Sunday, 27 September 2009

was told (w/o provocation) by someone at the pool this morning to read Marx's Das Kapital; will shortly be checking forehead for writing...

Saturday, 26 September 2009

"Getting Started": A New Approach

The short version: I haven't previously blogged much about the training we do but I thought this was mention-worthy, and the patient reader (or impetuous scroller) will be rewarded with a link to some resources at the end.

The less short one (in two parts):

Pilfered from Blog with a View at, found via Google ImagesMy workload seems to have gone beyond crazy this week (and it was already twitchy, drooling and rabid).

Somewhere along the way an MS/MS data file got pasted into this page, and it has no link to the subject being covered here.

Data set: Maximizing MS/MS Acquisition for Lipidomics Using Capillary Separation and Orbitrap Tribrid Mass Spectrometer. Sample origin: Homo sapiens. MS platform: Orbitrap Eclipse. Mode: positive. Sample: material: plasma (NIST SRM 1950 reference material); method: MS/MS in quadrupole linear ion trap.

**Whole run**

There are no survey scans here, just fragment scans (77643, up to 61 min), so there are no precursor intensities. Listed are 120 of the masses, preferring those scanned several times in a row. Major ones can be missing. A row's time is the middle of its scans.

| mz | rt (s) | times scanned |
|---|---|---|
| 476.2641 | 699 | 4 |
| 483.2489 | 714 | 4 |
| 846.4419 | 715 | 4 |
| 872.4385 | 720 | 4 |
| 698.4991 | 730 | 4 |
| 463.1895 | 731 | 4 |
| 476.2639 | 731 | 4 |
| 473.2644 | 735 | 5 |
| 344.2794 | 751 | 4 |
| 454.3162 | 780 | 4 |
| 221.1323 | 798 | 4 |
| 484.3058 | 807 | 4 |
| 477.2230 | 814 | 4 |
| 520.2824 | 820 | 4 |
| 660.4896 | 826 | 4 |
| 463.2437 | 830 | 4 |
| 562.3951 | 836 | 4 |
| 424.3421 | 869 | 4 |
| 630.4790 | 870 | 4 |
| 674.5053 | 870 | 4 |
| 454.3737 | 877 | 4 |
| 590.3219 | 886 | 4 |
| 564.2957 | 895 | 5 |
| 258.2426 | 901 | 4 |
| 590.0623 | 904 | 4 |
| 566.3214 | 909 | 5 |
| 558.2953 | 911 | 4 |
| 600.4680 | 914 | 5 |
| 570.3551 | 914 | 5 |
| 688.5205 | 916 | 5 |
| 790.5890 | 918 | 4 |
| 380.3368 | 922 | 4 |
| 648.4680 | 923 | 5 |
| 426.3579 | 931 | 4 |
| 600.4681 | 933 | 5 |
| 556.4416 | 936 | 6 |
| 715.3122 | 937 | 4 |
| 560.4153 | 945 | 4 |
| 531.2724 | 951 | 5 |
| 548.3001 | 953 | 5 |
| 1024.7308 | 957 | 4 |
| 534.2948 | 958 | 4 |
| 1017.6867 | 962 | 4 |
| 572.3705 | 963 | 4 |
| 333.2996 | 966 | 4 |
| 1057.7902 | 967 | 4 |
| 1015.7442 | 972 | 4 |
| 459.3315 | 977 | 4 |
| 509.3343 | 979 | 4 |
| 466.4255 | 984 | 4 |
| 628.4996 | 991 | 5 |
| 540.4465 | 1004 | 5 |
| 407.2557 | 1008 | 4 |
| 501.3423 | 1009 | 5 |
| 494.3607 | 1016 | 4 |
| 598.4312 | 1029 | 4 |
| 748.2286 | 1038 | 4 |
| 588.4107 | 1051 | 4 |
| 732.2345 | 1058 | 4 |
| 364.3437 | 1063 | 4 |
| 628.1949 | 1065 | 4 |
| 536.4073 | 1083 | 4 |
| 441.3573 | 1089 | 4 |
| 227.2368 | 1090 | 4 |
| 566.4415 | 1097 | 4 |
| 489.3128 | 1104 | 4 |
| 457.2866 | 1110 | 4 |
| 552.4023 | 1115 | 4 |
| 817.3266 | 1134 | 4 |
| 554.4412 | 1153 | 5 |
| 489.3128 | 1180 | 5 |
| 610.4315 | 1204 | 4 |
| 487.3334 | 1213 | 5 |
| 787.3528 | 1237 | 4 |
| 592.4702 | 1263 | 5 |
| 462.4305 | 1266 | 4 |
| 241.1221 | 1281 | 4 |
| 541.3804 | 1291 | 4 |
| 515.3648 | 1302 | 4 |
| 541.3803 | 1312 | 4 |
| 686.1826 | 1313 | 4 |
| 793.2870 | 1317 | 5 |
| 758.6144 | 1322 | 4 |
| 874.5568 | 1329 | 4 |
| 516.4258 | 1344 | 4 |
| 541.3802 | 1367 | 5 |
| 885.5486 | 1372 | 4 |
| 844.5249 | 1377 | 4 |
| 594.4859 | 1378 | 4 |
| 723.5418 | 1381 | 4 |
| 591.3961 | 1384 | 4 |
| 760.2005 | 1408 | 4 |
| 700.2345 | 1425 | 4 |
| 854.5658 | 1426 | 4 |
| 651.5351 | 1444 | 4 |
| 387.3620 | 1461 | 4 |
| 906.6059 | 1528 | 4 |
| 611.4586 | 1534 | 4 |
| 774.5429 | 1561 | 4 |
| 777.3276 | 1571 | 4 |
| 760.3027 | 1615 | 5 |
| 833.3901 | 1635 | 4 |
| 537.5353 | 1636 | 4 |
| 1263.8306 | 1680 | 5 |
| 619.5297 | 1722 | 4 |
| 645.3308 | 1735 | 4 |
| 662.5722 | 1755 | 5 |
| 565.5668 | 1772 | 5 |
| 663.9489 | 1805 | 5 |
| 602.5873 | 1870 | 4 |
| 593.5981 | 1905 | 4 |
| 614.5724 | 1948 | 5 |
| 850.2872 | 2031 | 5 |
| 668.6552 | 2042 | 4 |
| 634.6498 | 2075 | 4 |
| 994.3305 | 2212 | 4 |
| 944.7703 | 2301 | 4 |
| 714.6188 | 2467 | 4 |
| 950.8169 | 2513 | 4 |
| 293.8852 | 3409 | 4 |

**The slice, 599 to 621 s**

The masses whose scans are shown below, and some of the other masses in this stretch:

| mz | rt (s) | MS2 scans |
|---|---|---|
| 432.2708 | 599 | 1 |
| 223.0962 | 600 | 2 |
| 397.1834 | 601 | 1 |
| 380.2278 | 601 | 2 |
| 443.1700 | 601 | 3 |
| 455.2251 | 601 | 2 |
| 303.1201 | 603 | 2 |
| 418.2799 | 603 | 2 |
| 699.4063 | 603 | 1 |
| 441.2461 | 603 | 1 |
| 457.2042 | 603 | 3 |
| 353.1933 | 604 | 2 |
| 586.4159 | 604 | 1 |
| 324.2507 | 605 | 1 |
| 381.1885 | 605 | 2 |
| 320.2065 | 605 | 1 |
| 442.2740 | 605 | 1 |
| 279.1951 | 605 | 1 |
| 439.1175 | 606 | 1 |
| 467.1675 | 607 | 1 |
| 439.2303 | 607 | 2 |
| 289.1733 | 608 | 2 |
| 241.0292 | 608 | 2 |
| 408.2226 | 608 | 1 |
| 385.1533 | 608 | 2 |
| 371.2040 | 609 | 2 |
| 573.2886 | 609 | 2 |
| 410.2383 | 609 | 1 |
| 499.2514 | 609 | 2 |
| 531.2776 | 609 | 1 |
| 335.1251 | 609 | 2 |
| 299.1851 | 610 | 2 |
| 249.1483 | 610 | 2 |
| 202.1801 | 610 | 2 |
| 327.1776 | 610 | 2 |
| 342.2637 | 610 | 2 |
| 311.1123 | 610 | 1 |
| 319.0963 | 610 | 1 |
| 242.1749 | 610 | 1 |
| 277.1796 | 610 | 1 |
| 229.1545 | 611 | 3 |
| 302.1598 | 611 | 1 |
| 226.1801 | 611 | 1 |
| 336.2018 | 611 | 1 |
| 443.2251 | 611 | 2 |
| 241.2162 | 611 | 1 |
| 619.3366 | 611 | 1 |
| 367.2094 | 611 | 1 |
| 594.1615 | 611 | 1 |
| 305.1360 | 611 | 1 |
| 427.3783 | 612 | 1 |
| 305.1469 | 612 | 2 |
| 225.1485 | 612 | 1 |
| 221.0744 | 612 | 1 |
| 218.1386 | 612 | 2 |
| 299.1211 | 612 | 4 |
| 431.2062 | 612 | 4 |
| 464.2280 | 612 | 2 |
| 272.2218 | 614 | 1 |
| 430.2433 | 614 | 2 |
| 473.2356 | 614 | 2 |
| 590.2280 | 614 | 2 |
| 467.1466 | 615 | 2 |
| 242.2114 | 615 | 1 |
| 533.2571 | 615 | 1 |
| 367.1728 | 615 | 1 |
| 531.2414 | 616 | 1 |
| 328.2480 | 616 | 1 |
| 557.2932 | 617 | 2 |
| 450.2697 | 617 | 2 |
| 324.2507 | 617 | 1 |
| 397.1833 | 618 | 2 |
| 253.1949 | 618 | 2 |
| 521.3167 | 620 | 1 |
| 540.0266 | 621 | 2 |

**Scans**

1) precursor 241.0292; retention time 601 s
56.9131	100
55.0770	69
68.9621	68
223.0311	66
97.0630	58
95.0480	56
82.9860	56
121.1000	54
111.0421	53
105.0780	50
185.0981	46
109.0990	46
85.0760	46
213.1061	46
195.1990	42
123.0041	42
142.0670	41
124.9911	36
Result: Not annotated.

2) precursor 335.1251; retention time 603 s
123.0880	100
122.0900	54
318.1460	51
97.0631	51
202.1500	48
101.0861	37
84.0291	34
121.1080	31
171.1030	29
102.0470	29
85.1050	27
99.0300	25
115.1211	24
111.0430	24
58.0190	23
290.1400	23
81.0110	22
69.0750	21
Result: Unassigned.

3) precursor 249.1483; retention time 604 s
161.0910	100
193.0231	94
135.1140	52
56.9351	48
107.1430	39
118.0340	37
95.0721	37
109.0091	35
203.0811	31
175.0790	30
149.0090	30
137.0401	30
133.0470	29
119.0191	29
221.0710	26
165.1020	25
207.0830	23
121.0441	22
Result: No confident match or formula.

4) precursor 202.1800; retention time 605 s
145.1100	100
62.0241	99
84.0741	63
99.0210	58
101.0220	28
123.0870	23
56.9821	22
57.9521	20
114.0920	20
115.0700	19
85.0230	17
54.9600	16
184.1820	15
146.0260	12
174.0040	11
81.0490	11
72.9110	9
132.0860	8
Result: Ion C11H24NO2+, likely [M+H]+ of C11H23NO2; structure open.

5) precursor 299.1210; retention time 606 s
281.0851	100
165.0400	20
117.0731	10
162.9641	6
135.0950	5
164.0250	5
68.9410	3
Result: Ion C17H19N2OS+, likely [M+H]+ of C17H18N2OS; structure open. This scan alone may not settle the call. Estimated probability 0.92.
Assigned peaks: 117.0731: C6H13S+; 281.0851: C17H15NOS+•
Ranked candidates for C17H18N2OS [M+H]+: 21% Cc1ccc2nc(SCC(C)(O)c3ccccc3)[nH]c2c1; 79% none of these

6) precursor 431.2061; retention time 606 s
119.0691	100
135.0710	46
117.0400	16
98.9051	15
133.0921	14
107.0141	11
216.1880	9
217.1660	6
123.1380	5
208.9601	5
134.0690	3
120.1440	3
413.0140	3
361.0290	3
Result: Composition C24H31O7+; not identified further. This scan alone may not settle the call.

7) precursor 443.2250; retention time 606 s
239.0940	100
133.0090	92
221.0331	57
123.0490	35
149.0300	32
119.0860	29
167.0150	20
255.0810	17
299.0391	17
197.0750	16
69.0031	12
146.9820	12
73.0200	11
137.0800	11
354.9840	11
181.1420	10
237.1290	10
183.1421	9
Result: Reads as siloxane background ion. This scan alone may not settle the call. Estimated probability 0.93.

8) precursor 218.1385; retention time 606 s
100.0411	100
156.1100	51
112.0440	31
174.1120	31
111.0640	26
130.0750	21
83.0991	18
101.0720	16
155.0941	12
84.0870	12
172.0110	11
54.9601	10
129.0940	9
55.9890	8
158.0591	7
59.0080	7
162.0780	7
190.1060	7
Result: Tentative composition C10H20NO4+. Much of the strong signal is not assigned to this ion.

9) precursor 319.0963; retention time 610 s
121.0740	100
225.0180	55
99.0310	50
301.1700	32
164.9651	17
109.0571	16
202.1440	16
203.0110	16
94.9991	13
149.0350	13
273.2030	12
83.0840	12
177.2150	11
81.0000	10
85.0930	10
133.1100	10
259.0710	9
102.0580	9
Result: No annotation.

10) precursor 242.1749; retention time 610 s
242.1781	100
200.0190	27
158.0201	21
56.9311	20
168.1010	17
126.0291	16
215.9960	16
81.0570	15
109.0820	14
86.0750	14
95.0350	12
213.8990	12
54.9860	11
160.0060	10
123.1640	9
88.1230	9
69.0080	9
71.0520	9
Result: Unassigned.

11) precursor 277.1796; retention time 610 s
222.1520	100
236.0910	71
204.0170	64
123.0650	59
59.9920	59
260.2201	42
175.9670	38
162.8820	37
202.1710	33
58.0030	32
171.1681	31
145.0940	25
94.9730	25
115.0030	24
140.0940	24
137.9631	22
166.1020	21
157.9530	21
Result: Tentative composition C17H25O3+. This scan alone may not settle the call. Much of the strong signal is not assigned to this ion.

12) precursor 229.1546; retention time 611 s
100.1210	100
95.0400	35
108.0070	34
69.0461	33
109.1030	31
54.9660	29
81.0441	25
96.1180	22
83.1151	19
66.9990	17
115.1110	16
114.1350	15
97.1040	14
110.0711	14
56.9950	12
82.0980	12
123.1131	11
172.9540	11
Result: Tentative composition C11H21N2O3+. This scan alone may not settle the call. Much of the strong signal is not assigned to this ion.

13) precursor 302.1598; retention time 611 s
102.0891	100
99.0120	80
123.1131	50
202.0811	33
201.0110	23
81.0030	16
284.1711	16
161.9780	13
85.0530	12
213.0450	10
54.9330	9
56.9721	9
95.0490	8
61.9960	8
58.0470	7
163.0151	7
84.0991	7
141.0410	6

One of my colleagues, Robyn, has been getting ready to leave our Team recently, and Richard (the other guy on the e-Learning Team) has been on leave. That's left just me to deal with all the email queries about courses on Blackboard that have been pouring in. Next week it's Freshers' Week and everyone has obviously either just got back from holiday or has just woken up to the fact that things need preparing.

Meanwhile, I've also had two workshops to deliver with my colleague Paul Janota from IT Services. They were both "Getting Started with Blackboard" training sessions. We tend to run perhaps five or six times of these a term and they're internal, so the first one at least didn't involve too much preparation. But the second...